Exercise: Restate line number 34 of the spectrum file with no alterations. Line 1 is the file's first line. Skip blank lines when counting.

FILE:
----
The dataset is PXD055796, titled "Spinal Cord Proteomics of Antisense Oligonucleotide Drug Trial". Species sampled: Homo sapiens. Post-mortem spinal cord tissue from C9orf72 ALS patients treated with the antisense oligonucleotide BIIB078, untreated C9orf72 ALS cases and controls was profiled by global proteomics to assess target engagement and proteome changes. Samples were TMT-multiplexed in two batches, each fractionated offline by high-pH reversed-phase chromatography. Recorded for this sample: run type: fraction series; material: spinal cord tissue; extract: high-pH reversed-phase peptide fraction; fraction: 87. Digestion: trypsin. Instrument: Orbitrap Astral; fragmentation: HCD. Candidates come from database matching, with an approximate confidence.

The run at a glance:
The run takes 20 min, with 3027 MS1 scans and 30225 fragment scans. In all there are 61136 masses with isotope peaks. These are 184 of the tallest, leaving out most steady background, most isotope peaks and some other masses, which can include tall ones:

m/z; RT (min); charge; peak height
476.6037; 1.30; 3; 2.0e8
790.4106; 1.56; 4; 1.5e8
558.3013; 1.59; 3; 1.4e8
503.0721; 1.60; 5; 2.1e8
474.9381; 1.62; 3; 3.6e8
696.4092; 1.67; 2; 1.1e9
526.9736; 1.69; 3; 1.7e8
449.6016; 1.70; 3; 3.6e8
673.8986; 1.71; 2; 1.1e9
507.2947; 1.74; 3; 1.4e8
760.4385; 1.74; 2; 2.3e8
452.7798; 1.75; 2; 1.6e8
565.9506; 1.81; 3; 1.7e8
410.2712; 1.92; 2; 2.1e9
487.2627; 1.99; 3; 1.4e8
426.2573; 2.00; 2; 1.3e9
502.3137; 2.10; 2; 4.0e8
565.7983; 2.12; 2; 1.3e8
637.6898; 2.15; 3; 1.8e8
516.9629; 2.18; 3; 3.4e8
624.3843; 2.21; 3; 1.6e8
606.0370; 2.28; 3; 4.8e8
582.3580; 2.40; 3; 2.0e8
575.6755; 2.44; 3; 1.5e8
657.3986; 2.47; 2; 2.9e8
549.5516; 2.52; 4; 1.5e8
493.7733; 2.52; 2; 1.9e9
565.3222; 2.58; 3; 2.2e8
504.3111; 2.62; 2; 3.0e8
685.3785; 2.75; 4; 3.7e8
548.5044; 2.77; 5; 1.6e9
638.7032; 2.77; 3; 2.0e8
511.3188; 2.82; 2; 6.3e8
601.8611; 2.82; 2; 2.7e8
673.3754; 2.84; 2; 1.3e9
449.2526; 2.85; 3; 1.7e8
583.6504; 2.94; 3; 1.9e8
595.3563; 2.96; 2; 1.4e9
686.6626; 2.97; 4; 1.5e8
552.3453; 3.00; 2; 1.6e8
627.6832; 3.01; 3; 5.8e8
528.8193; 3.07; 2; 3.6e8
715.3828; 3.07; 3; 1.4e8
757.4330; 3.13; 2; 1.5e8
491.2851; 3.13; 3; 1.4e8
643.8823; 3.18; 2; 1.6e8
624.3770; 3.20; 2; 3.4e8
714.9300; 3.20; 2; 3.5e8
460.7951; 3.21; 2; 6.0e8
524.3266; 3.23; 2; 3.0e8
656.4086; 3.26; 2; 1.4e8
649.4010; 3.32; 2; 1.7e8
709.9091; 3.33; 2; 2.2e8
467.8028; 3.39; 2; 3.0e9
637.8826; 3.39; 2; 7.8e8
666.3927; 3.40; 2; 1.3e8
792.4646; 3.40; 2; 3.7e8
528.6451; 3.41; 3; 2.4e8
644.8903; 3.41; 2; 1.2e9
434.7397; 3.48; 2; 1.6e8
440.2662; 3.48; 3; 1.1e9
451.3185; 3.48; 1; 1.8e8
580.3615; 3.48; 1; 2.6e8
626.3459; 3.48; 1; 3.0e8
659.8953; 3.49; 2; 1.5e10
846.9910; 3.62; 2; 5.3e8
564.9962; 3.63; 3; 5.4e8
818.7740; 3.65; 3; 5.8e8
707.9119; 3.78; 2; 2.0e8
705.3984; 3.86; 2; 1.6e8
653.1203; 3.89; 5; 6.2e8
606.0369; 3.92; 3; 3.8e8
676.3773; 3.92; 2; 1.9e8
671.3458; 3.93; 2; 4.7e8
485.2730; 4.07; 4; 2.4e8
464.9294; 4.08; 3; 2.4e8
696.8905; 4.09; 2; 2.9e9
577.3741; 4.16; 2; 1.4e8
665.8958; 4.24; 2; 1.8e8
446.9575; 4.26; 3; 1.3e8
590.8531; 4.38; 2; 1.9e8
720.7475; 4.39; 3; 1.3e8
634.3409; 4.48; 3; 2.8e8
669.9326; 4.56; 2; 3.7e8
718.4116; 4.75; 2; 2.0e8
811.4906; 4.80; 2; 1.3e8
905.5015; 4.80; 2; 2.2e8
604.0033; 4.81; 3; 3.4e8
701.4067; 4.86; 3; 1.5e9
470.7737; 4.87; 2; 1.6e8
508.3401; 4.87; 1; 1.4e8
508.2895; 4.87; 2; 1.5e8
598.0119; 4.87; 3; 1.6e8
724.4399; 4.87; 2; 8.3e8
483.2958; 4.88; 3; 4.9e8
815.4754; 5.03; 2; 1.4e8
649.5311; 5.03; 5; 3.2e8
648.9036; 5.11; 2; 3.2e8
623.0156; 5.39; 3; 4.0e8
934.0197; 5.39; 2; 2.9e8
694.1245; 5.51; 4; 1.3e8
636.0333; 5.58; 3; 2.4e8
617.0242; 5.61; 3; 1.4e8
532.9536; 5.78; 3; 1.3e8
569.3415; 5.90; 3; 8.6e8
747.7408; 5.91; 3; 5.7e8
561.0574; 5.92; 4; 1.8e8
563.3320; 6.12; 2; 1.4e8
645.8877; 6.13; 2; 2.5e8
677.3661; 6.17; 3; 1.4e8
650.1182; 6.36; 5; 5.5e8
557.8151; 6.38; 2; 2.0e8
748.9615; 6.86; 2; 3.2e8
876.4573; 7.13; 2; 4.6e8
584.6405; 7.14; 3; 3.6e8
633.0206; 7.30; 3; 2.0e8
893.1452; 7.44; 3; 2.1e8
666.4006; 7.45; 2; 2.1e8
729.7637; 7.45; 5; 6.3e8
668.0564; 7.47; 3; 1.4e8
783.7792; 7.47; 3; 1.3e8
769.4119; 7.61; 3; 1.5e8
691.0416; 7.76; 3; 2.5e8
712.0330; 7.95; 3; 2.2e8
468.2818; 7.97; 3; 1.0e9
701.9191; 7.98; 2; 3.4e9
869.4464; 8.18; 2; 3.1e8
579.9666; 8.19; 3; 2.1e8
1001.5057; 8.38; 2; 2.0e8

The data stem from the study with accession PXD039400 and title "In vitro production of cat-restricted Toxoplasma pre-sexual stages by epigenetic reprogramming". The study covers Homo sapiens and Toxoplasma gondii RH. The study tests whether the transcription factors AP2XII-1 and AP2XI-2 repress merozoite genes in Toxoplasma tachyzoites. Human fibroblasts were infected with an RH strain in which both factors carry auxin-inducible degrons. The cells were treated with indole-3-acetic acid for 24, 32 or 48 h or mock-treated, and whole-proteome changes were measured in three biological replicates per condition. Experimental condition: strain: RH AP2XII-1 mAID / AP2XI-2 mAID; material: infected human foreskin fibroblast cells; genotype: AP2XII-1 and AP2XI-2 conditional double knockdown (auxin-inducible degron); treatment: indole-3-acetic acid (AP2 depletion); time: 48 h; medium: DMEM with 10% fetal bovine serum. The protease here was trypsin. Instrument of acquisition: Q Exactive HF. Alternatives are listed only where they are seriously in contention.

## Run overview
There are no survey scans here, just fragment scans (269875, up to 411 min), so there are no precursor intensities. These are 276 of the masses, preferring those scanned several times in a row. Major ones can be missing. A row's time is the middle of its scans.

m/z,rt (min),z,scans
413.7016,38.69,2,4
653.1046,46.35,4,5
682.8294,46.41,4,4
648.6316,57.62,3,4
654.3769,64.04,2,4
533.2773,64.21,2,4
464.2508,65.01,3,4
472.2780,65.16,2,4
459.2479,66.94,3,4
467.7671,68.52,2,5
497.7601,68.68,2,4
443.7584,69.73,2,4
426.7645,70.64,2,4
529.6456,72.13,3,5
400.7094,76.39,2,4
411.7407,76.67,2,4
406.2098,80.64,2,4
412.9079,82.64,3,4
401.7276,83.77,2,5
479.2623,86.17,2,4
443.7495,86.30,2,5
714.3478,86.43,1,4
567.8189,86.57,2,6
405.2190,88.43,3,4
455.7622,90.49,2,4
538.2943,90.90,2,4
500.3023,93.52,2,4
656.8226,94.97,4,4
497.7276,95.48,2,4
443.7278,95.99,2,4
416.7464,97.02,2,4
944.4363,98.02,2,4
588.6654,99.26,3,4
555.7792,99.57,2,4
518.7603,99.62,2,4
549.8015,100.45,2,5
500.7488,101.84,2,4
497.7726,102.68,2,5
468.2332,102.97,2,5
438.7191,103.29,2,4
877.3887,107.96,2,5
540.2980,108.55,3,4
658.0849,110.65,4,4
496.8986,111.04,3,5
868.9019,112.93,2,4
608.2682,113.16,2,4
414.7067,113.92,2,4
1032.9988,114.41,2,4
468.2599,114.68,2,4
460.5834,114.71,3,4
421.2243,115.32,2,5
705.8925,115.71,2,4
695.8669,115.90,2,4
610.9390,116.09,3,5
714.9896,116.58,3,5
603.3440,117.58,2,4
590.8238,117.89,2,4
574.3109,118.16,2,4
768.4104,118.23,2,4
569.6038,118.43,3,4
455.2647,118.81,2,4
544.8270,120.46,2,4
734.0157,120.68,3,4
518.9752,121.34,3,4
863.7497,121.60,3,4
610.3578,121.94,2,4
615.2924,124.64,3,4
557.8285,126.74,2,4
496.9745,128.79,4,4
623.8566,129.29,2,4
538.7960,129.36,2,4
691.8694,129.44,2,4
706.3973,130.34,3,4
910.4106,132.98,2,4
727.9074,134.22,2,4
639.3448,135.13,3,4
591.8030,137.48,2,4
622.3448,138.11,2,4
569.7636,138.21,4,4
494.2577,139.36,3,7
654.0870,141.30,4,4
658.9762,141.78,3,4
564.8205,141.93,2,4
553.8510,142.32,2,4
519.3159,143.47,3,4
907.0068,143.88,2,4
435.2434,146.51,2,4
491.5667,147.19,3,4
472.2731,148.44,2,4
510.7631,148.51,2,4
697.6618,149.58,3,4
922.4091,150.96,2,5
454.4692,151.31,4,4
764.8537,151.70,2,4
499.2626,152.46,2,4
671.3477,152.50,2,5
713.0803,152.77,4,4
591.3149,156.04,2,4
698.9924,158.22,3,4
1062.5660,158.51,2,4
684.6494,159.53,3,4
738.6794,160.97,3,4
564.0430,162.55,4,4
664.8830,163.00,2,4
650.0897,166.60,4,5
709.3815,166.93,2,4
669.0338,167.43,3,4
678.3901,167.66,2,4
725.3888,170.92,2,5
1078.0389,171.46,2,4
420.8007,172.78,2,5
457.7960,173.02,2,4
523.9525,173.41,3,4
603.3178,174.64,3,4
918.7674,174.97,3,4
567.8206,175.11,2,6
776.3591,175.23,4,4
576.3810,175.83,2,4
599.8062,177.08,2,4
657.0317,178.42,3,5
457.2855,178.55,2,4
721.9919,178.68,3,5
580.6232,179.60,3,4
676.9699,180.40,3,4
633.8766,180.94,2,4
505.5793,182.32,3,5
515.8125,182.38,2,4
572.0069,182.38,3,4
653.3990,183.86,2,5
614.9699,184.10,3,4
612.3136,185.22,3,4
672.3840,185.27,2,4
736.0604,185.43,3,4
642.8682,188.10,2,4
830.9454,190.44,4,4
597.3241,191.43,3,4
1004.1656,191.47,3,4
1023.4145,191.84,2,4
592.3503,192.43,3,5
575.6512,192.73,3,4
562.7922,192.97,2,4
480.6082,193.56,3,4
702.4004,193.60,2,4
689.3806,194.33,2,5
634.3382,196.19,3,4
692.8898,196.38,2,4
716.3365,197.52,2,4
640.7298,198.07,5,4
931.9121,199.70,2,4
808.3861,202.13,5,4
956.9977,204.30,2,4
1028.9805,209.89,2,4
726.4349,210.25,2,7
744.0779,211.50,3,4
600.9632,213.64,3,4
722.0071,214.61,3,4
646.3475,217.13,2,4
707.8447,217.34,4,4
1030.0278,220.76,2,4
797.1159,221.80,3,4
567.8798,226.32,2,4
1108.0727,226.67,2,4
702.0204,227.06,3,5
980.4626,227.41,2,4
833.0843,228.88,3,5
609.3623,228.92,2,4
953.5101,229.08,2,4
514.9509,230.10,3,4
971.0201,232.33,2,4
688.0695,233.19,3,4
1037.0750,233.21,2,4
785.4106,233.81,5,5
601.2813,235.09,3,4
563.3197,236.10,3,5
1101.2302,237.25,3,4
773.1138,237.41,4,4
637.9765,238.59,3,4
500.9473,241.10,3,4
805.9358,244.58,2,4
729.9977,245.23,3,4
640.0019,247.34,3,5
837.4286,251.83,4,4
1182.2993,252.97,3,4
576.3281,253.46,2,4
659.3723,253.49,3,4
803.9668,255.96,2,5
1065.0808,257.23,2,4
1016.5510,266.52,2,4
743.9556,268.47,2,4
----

685.3785; 2.75; 4; 3.7e8